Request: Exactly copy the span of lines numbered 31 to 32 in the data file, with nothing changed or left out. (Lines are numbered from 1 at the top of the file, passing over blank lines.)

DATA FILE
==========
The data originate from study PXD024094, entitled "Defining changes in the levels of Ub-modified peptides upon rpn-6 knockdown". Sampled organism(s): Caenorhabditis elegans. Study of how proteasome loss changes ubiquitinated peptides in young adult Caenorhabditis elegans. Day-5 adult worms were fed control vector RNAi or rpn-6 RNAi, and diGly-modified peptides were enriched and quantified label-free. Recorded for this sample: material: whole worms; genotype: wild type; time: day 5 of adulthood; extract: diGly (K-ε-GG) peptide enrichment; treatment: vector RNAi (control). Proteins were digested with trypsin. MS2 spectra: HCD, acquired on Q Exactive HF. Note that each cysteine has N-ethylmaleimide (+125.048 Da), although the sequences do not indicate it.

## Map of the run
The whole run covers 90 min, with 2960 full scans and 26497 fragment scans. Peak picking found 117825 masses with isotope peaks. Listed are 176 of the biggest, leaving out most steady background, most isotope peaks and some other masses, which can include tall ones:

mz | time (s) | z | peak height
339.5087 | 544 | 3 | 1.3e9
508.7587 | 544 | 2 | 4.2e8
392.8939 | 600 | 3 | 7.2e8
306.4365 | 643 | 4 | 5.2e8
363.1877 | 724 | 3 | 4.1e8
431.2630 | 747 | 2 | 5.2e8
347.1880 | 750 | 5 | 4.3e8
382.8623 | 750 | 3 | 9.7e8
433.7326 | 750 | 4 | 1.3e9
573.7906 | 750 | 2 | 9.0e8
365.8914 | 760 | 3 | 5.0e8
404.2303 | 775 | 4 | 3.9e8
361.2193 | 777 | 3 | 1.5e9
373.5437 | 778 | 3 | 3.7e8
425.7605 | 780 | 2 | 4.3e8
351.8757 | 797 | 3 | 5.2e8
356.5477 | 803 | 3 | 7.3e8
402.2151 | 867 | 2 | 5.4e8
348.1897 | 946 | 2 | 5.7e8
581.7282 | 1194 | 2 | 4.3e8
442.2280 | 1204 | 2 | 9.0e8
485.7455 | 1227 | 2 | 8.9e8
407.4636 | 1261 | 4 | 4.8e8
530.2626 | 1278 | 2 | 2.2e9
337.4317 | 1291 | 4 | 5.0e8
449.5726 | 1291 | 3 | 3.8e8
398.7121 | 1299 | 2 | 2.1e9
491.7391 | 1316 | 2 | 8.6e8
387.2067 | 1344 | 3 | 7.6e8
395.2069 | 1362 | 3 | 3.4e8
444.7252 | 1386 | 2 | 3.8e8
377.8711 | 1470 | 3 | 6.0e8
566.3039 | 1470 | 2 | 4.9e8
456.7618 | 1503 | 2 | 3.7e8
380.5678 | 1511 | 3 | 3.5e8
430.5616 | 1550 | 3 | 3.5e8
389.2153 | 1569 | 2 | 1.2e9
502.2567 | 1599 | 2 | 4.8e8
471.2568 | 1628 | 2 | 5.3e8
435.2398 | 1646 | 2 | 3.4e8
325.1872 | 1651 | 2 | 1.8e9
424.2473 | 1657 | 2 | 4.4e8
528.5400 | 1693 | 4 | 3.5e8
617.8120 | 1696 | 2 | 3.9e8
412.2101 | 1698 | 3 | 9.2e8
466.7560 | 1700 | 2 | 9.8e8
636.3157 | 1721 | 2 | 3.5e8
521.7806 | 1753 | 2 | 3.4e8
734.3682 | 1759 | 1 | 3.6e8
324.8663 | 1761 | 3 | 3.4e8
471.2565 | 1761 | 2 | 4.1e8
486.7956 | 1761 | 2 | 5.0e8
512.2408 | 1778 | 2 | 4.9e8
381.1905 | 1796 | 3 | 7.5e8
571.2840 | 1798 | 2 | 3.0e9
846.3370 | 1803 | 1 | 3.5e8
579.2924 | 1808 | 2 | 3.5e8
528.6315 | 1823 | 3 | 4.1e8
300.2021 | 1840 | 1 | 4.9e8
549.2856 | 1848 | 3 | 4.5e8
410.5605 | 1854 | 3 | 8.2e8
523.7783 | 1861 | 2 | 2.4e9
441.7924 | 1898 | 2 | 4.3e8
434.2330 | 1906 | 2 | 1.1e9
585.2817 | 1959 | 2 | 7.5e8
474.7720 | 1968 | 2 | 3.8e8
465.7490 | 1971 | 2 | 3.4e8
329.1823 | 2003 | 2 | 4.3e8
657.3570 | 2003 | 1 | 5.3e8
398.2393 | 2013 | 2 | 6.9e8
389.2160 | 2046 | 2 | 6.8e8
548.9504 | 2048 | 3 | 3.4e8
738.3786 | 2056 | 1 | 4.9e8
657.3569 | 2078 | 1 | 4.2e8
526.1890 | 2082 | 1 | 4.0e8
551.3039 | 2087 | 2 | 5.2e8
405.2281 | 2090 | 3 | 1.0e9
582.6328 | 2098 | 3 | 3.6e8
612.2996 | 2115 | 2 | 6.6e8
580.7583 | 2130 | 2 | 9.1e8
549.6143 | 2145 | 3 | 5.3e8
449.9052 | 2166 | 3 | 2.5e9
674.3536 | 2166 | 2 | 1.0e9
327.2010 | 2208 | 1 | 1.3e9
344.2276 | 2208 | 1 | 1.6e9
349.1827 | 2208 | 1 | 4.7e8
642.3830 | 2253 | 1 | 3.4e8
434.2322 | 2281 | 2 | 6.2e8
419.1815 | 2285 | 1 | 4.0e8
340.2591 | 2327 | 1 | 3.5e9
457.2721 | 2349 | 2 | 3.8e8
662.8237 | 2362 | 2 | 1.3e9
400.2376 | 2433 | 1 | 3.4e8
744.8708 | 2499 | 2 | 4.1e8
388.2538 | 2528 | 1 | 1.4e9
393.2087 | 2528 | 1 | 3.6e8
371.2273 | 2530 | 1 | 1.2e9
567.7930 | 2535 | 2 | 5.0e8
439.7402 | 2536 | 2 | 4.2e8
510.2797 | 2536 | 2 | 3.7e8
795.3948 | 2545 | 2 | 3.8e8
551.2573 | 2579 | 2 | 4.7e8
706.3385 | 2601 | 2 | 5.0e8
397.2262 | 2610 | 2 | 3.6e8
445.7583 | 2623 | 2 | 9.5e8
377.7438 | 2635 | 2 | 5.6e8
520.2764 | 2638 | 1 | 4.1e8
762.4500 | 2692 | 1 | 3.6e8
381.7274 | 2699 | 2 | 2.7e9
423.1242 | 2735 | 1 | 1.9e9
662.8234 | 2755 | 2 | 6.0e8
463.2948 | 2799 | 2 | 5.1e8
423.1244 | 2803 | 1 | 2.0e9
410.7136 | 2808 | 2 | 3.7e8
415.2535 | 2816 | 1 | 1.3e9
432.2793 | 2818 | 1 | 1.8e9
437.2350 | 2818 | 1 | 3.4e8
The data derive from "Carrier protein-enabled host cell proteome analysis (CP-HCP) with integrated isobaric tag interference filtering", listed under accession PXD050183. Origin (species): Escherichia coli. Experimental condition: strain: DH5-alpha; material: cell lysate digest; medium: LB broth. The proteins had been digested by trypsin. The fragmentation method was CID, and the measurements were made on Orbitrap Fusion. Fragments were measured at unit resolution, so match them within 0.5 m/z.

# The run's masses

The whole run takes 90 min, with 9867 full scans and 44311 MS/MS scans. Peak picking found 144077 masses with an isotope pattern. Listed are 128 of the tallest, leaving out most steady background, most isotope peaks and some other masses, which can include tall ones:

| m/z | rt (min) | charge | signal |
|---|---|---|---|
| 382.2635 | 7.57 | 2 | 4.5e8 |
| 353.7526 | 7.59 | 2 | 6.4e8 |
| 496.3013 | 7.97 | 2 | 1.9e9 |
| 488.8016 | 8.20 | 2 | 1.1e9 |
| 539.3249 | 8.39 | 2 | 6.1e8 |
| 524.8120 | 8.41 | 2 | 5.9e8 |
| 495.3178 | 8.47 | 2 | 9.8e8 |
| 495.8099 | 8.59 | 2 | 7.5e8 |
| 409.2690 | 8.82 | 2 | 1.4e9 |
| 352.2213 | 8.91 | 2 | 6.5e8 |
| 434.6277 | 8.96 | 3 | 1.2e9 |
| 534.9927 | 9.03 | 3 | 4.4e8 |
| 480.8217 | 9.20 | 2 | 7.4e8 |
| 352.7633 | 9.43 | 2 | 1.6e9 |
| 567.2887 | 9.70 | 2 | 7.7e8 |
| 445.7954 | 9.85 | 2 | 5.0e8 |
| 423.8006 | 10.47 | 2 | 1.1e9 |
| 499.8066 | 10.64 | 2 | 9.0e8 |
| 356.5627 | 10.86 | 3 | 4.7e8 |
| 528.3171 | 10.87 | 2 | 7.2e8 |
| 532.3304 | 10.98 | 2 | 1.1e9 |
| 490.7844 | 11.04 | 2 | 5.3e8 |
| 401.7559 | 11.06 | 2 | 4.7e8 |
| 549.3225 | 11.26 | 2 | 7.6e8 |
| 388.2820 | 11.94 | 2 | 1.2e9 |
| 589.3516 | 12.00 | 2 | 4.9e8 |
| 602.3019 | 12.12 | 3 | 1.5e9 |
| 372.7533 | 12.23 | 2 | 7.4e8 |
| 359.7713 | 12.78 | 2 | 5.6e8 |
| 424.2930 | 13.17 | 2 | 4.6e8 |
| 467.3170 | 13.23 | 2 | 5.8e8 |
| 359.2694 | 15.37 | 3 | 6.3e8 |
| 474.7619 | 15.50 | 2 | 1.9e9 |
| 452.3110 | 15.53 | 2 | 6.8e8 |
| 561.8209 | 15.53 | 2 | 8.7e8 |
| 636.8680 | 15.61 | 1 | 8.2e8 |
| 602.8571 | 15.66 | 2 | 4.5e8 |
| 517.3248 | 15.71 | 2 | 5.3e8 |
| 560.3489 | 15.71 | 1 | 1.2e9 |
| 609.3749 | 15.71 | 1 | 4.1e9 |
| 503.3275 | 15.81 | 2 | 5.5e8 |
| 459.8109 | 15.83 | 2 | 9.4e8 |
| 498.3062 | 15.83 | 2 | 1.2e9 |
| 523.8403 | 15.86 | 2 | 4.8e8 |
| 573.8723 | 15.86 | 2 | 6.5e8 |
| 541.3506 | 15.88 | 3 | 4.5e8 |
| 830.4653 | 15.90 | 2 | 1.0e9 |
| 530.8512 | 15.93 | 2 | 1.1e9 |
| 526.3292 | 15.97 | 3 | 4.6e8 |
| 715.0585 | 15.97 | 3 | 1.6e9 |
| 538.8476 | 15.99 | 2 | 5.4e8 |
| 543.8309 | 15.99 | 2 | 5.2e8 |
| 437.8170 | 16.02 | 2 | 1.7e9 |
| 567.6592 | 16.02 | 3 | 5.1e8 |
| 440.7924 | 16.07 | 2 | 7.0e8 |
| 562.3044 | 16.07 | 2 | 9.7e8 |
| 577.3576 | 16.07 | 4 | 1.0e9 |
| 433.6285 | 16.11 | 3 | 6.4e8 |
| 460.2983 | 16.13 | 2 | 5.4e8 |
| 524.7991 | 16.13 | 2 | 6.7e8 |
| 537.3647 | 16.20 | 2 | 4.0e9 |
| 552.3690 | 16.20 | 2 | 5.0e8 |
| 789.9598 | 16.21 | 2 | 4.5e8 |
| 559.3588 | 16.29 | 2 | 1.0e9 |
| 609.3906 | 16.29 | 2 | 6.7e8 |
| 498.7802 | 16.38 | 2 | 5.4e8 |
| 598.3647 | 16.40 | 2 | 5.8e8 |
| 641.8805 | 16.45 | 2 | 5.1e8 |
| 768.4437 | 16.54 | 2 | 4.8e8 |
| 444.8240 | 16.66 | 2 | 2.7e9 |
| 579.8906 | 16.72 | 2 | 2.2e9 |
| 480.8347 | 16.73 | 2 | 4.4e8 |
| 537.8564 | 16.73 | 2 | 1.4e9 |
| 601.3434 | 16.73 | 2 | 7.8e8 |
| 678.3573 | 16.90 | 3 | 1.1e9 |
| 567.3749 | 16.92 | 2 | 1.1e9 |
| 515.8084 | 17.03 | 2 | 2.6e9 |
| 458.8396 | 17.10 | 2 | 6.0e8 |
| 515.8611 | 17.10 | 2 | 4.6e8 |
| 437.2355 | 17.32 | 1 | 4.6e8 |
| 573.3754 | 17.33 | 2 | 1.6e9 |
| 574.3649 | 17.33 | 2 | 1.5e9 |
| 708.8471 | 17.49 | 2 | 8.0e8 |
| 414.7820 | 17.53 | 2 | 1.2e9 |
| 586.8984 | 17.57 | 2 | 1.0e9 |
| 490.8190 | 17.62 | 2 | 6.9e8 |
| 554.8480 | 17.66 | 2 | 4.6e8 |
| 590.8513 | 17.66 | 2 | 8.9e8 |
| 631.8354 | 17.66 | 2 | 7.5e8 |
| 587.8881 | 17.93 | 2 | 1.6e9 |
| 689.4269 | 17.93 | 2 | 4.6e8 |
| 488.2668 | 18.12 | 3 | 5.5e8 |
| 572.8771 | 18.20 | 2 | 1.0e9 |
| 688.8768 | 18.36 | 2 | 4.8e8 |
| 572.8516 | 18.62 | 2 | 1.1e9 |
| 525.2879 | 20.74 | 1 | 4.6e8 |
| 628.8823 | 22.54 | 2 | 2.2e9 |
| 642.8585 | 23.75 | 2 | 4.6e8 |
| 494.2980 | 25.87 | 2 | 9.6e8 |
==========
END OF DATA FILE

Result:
398.7121 | 1299 | 2 | 2.1e9
491.7391 | 1316 | 2 | 8.6e8